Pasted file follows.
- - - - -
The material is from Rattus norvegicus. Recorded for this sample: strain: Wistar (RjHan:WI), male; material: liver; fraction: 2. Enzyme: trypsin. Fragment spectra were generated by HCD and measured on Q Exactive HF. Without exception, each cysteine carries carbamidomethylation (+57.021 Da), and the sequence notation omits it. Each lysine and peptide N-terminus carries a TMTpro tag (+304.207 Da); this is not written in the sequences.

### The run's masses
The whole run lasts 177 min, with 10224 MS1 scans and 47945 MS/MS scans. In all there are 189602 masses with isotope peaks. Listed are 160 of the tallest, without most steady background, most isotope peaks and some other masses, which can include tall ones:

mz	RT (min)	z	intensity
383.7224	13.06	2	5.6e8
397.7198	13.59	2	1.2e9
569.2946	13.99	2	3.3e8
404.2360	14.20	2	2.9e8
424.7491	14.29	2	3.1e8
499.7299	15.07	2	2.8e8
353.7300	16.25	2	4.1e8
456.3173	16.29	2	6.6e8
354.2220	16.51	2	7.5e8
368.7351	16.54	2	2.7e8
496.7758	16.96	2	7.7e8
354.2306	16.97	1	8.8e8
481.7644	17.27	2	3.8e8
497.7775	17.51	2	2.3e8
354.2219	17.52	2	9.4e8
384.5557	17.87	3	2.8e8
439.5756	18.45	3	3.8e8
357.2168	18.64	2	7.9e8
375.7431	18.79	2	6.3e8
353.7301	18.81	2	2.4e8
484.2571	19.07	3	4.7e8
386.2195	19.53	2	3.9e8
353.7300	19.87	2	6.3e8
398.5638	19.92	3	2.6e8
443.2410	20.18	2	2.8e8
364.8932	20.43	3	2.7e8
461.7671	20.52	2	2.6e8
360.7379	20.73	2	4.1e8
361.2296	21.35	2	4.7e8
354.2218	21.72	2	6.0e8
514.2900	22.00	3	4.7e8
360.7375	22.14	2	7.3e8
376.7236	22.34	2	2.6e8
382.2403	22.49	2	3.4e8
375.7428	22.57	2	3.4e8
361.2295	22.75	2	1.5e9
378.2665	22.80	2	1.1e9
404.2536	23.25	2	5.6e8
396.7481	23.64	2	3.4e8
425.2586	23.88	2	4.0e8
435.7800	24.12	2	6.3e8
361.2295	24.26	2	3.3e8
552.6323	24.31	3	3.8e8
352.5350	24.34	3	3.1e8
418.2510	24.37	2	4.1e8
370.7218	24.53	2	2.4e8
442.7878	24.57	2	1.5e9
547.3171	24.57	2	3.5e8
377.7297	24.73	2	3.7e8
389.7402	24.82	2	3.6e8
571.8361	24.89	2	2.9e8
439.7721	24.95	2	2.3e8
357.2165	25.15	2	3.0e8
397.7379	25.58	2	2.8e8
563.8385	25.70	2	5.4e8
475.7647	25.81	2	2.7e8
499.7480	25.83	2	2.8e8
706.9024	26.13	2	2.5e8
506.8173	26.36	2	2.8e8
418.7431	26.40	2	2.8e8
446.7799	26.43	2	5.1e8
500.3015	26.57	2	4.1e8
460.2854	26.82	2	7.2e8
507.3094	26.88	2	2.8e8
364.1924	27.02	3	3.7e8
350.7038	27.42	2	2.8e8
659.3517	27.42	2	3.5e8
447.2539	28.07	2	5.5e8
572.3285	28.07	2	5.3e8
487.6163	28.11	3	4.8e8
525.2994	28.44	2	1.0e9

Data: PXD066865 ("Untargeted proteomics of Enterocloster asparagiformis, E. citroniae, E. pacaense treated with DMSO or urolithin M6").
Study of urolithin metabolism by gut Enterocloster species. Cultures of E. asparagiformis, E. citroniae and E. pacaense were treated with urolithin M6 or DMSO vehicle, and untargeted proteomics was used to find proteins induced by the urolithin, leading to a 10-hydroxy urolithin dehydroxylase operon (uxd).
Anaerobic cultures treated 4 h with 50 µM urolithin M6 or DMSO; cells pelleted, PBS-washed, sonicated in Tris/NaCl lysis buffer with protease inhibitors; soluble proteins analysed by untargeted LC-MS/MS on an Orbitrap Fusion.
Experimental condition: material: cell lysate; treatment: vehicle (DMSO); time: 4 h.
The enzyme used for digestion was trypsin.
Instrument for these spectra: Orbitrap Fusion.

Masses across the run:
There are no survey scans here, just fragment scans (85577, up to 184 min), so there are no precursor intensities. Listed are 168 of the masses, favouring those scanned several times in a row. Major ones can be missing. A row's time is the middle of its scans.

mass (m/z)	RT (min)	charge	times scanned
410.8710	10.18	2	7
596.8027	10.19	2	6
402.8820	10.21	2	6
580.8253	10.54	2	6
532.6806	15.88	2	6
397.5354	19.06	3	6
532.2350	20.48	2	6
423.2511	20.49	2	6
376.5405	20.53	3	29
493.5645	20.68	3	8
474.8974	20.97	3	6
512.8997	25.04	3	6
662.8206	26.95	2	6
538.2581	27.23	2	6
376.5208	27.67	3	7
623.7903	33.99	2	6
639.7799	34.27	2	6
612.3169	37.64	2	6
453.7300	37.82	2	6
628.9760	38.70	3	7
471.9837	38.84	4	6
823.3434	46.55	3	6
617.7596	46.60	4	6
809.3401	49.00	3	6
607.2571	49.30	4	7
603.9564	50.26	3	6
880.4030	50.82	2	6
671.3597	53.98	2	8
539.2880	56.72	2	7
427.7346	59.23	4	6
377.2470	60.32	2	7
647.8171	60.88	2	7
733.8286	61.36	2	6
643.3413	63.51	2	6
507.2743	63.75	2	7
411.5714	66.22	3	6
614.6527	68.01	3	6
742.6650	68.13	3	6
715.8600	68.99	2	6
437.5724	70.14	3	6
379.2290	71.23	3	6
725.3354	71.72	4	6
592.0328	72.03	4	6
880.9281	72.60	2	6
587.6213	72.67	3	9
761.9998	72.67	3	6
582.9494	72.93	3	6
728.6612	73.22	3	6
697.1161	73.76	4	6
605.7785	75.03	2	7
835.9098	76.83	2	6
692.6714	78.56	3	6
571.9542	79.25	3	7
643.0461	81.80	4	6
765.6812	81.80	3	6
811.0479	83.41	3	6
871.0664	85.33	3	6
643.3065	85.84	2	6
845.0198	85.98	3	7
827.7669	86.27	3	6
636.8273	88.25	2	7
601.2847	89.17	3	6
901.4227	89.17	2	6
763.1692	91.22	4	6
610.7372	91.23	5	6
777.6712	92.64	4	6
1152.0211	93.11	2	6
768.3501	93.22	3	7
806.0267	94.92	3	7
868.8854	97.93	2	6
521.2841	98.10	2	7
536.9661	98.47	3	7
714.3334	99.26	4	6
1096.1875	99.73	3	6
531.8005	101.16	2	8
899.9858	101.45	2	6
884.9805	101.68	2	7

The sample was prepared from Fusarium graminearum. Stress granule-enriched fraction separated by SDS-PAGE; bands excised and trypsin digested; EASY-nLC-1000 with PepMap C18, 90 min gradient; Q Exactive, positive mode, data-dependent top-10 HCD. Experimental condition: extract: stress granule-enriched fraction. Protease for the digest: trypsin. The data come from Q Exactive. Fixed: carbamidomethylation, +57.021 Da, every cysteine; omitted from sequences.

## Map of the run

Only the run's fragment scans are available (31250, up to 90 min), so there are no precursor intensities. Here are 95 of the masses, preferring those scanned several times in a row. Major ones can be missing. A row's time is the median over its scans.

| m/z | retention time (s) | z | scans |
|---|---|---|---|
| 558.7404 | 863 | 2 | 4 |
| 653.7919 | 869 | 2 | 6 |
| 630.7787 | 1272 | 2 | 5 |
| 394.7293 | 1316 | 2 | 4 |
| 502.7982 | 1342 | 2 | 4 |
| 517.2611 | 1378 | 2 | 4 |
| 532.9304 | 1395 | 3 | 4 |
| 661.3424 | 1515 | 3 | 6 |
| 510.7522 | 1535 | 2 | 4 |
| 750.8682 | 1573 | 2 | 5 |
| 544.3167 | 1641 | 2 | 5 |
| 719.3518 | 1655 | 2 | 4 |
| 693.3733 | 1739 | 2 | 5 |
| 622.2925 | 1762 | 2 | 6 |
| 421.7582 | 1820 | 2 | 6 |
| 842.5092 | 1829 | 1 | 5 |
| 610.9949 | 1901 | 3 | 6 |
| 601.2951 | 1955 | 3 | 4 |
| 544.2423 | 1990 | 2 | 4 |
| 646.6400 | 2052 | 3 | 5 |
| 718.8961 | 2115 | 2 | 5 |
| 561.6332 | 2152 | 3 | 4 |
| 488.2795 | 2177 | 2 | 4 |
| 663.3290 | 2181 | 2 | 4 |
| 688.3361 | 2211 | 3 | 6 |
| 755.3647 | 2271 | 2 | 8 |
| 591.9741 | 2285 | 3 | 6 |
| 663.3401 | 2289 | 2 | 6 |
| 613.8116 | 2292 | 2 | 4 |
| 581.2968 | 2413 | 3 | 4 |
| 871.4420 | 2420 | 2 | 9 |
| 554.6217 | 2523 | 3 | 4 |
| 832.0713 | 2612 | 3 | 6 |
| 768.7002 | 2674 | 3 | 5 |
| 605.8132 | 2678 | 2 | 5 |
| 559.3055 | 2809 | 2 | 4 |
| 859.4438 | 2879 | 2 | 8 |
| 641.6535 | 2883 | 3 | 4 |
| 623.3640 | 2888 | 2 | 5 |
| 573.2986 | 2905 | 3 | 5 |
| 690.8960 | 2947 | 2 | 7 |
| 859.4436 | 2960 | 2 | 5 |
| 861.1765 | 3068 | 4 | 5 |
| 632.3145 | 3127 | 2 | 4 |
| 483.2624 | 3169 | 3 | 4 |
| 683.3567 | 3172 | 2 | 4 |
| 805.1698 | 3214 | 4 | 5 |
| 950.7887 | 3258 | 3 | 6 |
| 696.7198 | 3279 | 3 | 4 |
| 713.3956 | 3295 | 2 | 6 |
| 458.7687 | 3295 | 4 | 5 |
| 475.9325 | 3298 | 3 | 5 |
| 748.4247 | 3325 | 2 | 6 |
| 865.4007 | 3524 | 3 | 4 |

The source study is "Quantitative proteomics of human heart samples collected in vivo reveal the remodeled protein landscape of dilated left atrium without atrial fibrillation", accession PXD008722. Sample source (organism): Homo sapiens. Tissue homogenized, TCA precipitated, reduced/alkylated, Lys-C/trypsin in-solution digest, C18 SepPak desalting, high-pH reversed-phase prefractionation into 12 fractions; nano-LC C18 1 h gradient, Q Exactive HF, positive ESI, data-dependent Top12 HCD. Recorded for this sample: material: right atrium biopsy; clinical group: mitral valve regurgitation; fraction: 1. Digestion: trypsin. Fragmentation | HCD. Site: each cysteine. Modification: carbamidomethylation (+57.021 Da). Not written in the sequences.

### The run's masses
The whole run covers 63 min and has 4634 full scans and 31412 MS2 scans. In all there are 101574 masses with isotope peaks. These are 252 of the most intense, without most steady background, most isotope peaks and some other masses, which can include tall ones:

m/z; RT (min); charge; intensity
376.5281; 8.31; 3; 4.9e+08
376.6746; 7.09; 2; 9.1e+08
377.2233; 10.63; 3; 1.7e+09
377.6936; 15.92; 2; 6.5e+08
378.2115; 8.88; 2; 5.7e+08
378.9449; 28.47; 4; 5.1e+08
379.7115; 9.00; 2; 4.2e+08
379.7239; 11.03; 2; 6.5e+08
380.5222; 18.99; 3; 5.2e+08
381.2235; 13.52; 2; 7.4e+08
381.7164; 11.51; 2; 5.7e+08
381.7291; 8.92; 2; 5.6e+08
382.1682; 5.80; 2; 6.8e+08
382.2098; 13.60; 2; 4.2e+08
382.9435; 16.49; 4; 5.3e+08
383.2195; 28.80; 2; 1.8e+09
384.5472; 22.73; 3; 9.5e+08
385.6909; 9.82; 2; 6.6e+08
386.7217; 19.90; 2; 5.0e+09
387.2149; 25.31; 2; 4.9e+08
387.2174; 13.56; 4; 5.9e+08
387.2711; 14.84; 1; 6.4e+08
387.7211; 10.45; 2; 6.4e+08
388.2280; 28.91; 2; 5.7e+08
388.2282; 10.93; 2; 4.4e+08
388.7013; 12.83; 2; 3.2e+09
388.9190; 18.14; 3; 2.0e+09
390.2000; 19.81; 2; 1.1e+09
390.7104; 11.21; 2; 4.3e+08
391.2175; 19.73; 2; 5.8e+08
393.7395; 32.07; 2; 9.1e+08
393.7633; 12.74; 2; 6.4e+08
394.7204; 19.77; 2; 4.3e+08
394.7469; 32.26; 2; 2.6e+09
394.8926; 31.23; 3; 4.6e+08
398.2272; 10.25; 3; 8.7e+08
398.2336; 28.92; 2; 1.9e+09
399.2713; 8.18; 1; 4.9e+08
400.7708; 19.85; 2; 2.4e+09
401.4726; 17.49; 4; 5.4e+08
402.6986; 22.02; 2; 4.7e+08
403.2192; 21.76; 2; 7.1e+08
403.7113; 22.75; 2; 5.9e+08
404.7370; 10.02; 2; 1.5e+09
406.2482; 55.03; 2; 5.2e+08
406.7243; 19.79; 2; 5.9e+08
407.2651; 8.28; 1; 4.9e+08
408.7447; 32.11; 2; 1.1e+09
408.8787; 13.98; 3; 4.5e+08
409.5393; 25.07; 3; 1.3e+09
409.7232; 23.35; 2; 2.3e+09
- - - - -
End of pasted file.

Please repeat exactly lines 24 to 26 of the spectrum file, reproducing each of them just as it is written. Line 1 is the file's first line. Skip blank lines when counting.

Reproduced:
353.7301	18.81	2	2.4e8
484.2571	19.07	3	4.7e8
386.2195	19.53	2	3.9e8